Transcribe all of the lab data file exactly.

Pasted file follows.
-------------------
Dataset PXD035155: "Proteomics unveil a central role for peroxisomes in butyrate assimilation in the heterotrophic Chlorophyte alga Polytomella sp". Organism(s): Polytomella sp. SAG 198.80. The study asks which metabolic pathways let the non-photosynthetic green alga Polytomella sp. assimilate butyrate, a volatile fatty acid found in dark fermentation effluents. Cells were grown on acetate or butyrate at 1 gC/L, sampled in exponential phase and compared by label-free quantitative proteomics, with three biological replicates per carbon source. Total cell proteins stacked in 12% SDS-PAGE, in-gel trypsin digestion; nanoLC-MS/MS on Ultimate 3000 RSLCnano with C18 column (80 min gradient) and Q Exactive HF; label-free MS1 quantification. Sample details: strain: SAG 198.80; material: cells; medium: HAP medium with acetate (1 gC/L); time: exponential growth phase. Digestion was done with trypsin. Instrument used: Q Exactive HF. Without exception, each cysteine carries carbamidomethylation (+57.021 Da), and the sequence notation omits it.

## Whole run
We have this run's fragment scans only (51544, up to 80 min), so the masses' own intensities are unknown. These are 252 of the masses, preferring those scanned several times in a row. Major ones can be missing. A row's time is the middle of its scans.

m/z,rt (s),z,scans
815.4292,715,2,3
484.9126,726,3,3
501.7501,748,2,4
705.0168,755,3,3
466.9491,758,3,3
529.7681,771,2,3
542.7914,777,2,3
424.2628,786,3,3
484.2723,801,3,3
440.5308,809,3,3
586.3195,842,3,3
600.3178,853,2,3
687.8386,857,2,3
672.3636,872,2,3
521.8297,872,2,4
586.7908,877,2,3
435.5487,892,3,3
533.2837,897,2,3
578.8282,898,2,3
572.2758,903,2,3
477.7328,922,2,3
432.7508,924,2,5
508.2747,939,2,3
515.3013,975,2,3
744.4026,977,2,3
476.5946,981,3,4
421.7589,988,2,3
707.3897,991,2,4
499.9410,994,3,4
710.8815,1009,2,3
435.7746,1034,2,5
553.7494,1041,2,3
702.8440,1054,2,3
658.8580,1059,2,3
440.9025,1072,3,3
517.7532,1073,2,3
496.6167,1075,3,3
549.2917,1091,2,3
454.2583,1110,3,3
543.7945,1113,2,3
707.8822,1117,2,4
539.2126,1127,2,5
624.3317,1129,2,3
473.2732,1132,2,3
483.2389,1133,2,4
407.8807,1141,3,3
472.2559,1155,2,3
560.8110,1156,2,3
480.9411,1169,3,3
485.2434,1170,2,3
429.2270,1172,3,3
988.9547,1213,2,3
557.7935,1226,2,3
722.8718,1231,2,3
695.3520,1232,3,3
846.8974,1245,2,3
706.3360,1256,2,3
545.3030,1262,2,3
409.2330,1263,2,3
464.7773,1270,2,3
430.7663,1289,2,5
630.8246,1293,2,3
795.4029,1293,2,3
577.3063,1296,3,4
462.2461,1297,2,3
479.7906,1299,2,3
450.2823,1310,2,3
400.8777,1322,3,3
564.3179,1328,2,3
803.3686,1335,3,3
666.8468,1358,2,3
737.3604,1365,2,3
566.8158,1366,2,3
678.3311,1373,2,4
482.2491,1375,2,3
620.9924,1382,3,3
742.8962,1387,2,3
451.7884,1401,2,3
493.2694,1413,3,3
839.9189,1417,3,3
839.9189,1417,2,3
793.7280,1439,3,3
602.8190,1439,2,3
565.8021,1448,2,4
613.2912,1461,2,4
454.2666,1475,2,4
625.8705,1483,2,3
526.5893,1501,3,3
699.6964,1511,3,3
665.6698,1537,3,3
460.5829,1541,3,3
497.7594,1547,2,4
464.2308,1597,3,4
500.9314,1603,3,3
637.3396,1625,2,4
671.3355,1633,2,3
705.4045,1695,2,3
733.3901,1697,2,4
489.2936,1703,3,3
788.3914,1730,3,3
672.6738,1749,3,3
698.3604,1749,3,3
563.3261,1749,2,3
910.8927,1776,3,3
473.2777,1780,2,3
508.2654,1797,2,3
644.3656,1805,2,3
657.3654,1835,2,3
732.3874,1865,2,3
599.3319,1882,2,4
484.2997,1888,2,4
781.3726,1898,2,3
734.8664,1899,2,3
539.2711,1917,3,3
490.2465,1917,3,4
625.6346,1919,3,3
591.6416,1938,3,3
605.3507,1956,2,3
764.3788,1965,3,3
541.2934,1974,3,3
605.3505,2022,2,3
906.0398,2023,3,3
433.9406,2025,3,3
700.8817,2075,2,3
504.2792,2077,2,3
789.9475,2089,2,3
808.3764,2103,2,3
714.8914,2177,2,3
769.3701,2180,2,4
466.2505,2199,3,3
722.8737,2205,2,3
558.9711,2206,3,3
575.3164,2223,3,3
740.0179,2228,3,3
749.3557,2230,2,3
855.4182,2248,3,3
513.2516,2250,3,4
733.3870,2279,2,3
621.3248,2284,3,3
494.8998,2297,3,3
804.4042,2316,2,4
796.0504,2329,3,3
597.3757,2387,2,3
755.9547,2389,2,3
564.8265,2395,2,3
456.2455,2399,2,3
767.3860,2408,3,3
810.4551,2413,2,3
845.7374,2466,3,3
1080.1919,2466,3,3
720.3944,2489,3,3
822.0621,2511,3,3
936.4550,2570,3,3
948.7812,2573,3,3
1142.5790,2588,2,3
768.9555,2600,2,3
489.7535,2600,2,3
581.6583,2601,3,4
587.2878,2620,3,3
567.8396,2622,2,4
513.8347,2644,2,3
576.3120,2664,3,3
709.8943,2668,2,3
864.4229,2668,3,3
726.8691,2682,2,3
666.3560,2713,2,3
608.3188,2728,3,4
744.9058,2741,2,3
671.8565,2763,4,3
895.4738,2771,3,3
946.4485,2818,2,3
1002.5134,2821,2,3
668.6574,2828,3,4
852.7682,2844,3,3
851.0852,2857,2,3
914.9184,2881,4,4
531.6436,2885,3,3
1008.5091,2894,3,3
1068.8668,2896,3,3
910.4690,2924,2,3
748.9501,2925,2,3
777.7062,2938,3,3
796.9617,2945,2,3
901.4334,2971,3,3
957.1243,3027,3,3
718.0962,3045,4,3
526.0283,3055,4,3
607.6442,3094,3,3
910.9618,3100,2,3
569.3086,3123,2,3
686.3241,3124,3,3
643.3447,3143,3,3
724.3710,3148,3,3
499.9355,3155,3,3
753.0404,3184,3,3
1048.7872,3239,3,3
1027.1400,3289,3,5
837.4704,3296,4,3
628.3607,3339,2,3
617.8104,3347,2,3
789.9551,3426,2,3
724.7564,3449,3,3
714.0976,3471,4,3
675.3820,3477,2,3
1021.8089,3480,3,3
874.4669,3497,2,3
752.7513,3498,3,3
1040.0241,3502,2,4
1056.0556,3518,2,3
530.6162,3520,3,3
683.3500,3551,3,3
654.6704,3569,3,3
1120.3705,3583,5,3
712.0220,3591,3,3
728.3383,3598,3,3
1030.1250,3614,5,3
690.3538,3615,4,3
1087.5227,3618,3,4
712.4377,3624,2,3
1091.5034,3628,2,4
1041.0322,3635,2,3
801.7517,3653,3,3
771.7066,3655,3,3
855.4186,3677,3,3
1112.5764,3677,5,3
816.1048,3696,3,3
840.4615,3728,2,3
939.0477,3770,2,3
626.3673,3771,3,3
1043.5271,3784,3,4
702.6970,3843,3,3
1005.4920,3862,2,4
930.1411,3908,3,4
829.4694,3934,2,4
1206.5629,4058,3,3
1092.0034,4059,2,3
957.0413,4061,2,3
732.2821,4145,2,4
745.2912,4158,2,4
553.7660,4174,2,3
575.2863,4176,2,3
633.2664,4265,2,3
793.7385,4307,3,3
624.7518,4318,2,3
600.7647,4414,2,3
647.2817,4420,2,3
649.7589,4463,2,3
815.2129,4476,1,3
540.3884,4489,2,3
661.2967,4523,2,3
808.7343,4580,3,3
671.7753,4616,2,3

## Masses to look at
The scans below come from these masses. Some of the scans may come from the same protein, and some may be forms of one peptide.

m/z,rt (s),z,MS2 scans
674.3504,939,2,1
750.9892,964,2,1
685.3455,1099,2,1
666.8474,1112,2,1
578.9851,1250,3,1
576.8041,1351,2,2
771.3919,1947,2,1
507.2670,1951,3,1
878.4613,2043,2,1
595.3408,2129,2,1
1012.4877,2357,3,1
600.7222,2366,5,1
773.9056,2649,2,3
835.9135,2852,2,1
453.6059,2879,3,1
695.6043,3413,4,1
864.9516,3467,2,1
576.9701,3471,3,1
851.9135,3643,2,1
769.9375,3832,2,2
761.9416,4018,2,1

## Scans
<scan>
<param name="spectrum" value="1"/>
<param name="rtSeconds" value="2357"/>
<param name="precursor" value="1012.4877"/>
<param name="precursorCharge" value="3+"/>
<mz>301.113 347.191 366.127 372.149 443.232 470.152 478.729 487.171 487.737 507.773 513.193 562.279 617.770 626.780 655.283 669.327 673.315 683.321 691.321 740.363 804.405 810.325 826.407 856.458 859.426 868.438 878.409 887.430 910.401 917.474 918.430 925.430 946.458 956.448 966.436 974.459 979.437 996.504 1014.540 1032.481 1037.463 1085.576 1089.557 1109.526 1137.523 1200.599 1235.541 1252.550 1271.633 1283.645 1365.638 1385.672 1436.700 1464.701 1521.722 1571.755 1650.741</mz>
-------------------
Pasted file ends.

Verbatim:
Dataset PXD035155: "Proteomics unveil a central role for peroxisomes in butyrate assimilation in the heterotrophic Chlorophyte alga Polytomella sp". Organism(s): Polytomella sp. SAG 198.80. The study asks which metabolic pathways let the non-photosynthetic green alga Polytomella sp. assimilate butyrate, a volatile fatty acid found in dark fermentation effluents. Cells were grown on acetate or butyrate at 1 gC/L, sampled in exponential phase and compared by label-free quantitative proteomics, with three biological replicates per carbon source. Total cell proteins stacked in 12% SDS-PAGE, in-gel trypsin digestion; nanoLC-MS/MS on Ultimate 3000 RSLCnano with C18 column (80 min gradient) and Q Exactive HF; label-free MS1 quantification. Sample details: strain: SAG 198.80; material: cells; medium: HAP medium with acetate (1 gC/L); time: exponential growth phase. Digestion was done with trypsin. Instrument used: Q Exactive HF. Without exception, each cysteine carries carbamidomethylation (+57.021 Da), and the sequence notation omits it.

## Whole run
We have this run's fragment scans only (51544, up to 80 min), so the masses' own intensities are unknown. These are 252 of the masses, preferring those scanned several times in a row. Major ones can be missing. A row's time is the middle of its scans.

m/z,rt (s),z,scans
815.4292,715,2,3
484.9126,726,3,3
501.7501,748,2,4
705.0168,755,3,3
466.9491,758,3,3
529.7681,771,2,3
542.7914,777,2,3
424.2628,786,3,3
484.2723,801,3,3
440.5308,809,3,3
586.3195,842,3,3
600.3178,853,2,3
687.8386,857,2,3
672.3636,872,2,3
521.8297,872,2,4
586.7908,877,2,3
435.5487,892,3,3
533.2837,897,2,3
578.8282,898,2,3
572.2758,903,2,3
477.7328,922,2,3
432.7508,924,2,5
508.2747,939,2,3
515.3013,975,2,3
744.4026,977,2,3
476.5946,981,3,4
421.7589,988,2,3
707.3897,991,2,4
499.9410,994,3,4
710.8815,1009,2,3
435.7746,1034,2,5
553.7494,1041,2,3
702.8440,1054,2,3
658.8580,1059,2,3
440.9025,1072,3,3
517.7532,1073,2,3
496.6167,1075,3,3
549.2917,1091,2,3
454.2583,1110,3,3
543.7945,1113,2,3
707.8822,1117,2,4
539.2126,1127,2,5
624.3317,1129,2,3
473.2732,1132,2,3
483.2389,1133,2,4
407.8807,1141,3,3
472.2559,1155,2,3
560.8110,1156,2,3
480.9411,1169,3,3
485.2434,1170,2,3
429.2270,1172,3,3
988.9547,1213,2,3
557.7935,1226,2,3
722.8718,1231,2,3
695.3520,1232,3,3
846.8974,1245,2,3
706.3360,1256,2,3
545.3030,1262,2,3
409.2330,1263,2,3
464.7773,1270,2,3
430.7663,1289,2,5
630.8246,1293,2,3
795.4029,1293,2,3
577.3063,1296,3,4
462.2461,1297,2,3
479.7906,1299,2,3
450.2823,1310,2,3
400.8777,1322,3,3
564.3179,1328,2,3
803.3686,1335,3,3
666.8468,1358,2,3
737.3604,1365,2,3
566.8158,1366,2,3
678.3311,1373,2,4
482.2491,1375,2,3
620.9924,1382,3,3
742.8962,1387,2,3
451.7884,1401,2,3
493.2694,1413,3,3
839.9189,1417,3,3
839.9189,1417,2,3
793.7280,1439,3,3
602.8190,1439,2,3
565.8021,1448,2,4
613.2912,1461,2,4
454.2666,1475,2,4
625.8705,1483,2,3
526.5893,1501,3,3
699.6964,1511,3,3
665.6698,1537,3,3
460.5829,1541,3,3
497.7594,1547,2,4
464.2308,1597,3,4
500.9314,1603,3,3
637.3396,1625,2,4
671.3355,1633,2,3
705.4045,1695,2,3
733.3901,1697,2,4
489.2936,1703,3,3
788.3914,1730,3,3
672.6738,1749,3,3
698.3604,1749,3,3
563.3261,1749,2,3
910.8927,1776,3,3
473.2777,1780,2,3
508.2654,1797,2,3
644.3656,1805,2,3
657.3654,1835,2,3
732.3874,1865,2,3
599.3319,1882,2,4
484.2997,1888,2,4
781.3726,1898,2,3
734.8664,1899,2,3
539.2711,1917,3,3
490.2465,1917,3,4
625.6346,1919,3,3
591.6416,1938,3,3
605.3507,1956,2,3
764.3788,1965,3,3
541.2934,1974,3,3
605.3505,2022,2,3
906.0398,2023,3,3
433.9406,2025,3,3
700.8817,2075,2,3
504.2792,2077,2,3
789.9475,2089,2,3
808.3764,2103,2,3
714.8914,2177,2,3
769.3701,2180,2,4
466.2505,2199,3,3
722.8737,2205,2,3
558.9711,2206,3,3
575.3164,2223,3,3
740.0179,2228,3,3
749.3557,2230,2,3
855.4182,2248,3,3
513.2516,2250,3,4
733.3870,2279,2,3
621.3248,2284,3,3
494.8998,2297,3,3
804.4042,2316,2,4
796.0504,2329,3,3
597.3757,2387,2,3
755.9547,2389,2,3
564.8265,2395,2,3
456.2455,2399,2,3
767.3860,2408,3,3
810.4551,2413,2,3
845.7374,2466,3,3
1080.1919,2466,3,3
720.3944,2489,3,3
822.0621,2511,3,3
936.4550,2570,3,3
948.7812,2573,3,3
1142.5790,2588,2,3
768.9555,2600,2,3
489.7535,2600,2,3
581.6583,2601,3,4
587.2878,2620,3,3
567.8396,2622,2,4
513.8347,2644,2,3
576.3120,2664,3,3
709.8943,2668,2,3
864.4229,2668,3,3
726.8691,2682,2,3
666.3560,2713,2,3
608.3188,2728,3,4
744.9058,2741,2,3
671.8565,2763,4,3
895.4738,2771,3,3
946.4485,2818,2,3
1002.5134,2821,2,3
668.6574,2828,3,4
852.7682,2844,3,3
851.0852,2857,2,3
914.9184,2881,4,4
531.6436,2885,3,3
1008.5091,2894,3,3
1068.8668,2896,3,3
910.4690,2924,2,3
748.9501,2925,2,3
777.7062,2938,3,3
796.9617,2945,2,3
901.4334,2971,3,3
957.1243,3027,3,3
718.0962,3045,4,3
526.0283,3055,4,3
607.6442,3094,3,3
910.9618,3100,2,3
569.3086,3123,2,3
686.3241,3124,3,3
643.3447,3143,3,3
724.3710,3148,3,3
499.9355,3155,3,3
753.0404,3184,3,3
1048.7872,3239,3,3
1027.1400,3289,3,5
837.4704,3296,4,3
628.3607,3339,2,3
617.8104,3347,2,3
789.9551,3426,2,3
724.7564,3449,3,3
714.0976,3471,4,3
675.3820,3477,2,3
1021.8089,3480,3,3
874.4669,3497,2,3
752.7513,3498,3,3
1040.0241,3502,2,4
1056.0556,3518,2,3
530.6162,3520,3,3
683.3500,3551,3,3
654.6704,3569,3,3
1120.3705,3583,5,3
712.0220,3591,3,3
728.3383,3598,3,3
1030.1250,3614,5,3
690.3538,3615,4,3
1087.5227,3618,3,4
712.4377,3624,2,3
1091.5034,3628,2,4
1041.0322,3635,2,3
801.7517,3653,3,3
771.7066,3655,3,3
855.4186,3677,3,3
1112.5764,3677,5,3
816.1048,3696,3,3
840.4615,3728,2,3
939.0477,3770,2,3
626.3673,3771,3,3
1043.5271,3784,3,4
702.6970,3843,3,3
1005.4920,3862,2,4
930.1411,3908,3,4
829.4694,3934,2,4
1206.5629,4058,3,3
1092.0034,4059,2,3
957.0413,4061,2,3
732.2821,4145,2,4
745.2912,4158,2,4
553.7660,4174,2,3
575.2863,4176,2,3
633.2664,4265,2,3
793.7385,4307,3,3
624.7518,4318,2,3
600.7647,4414,2,3
647.2817,4420,2,3
649.7589,4463,2,3
815.2129,4476,1,3
540.3884,4489,2,3
661.2967,4523,2,3
808.7343,4580,3,3
671.7753,4616,2,3

## Masses to look at
The scans below come from these masses. Some of the scans may come from the same protein, and some may be forms of one peptide.

m/z,rt (s),z,MS2 scans
674.3504,939,2,1
750.9892,964,2,1
685.3455,1099,2,1
666.8474,1112,2,1
578.9851,1250,3,1
576.8041,1351,2,2
771.3919,1947,2,1
507.2670,1951,3,1
878.4613,2043,2,1
595.3408,2129,2,1
1012.4877,2357,3,1
600.7222,2366,5,1
773.9056,2649,2,3
835.9135,2852,2,1
453.6059,2879,3,1
695.6043,3413,4,1
864.9516,3467,2,1
576.9701,3471,3,1
851.9135,3643,2,1
769.9375,3832,2,2
761.9416,4018,2,1

## Scans
<scan>
<param name="spectrum" value="1"/>
<param name="rtSeconds" value="2357"/>
<param name="precursor" value="1012.4877"/>
<param name="precursorCharge" value="3+"/>
<mz>301.113 347.191 366.127 372.149 443.232 470.152 478.729 487.171 487.737 507.773 513.193 562.279 617.770 626.780 655.283 669.327 673.315 683.321 691.321 740.363 804.405 810.325 826.407 856.458 859.426 868.438 878.409 887.430 910.401 917.474 918.430 925.430 946.458 956.448 966.436 974.459 979.437 996.504 1014.540 1032.481 1037.463 1085.576 1089.557 1109.526 1137.523 1200.599 1235.541 1252.550 1271.633 1283.645 1365.638 1385.672 1436.700 1464.701 1521.722 1571.755 1650.741</mz>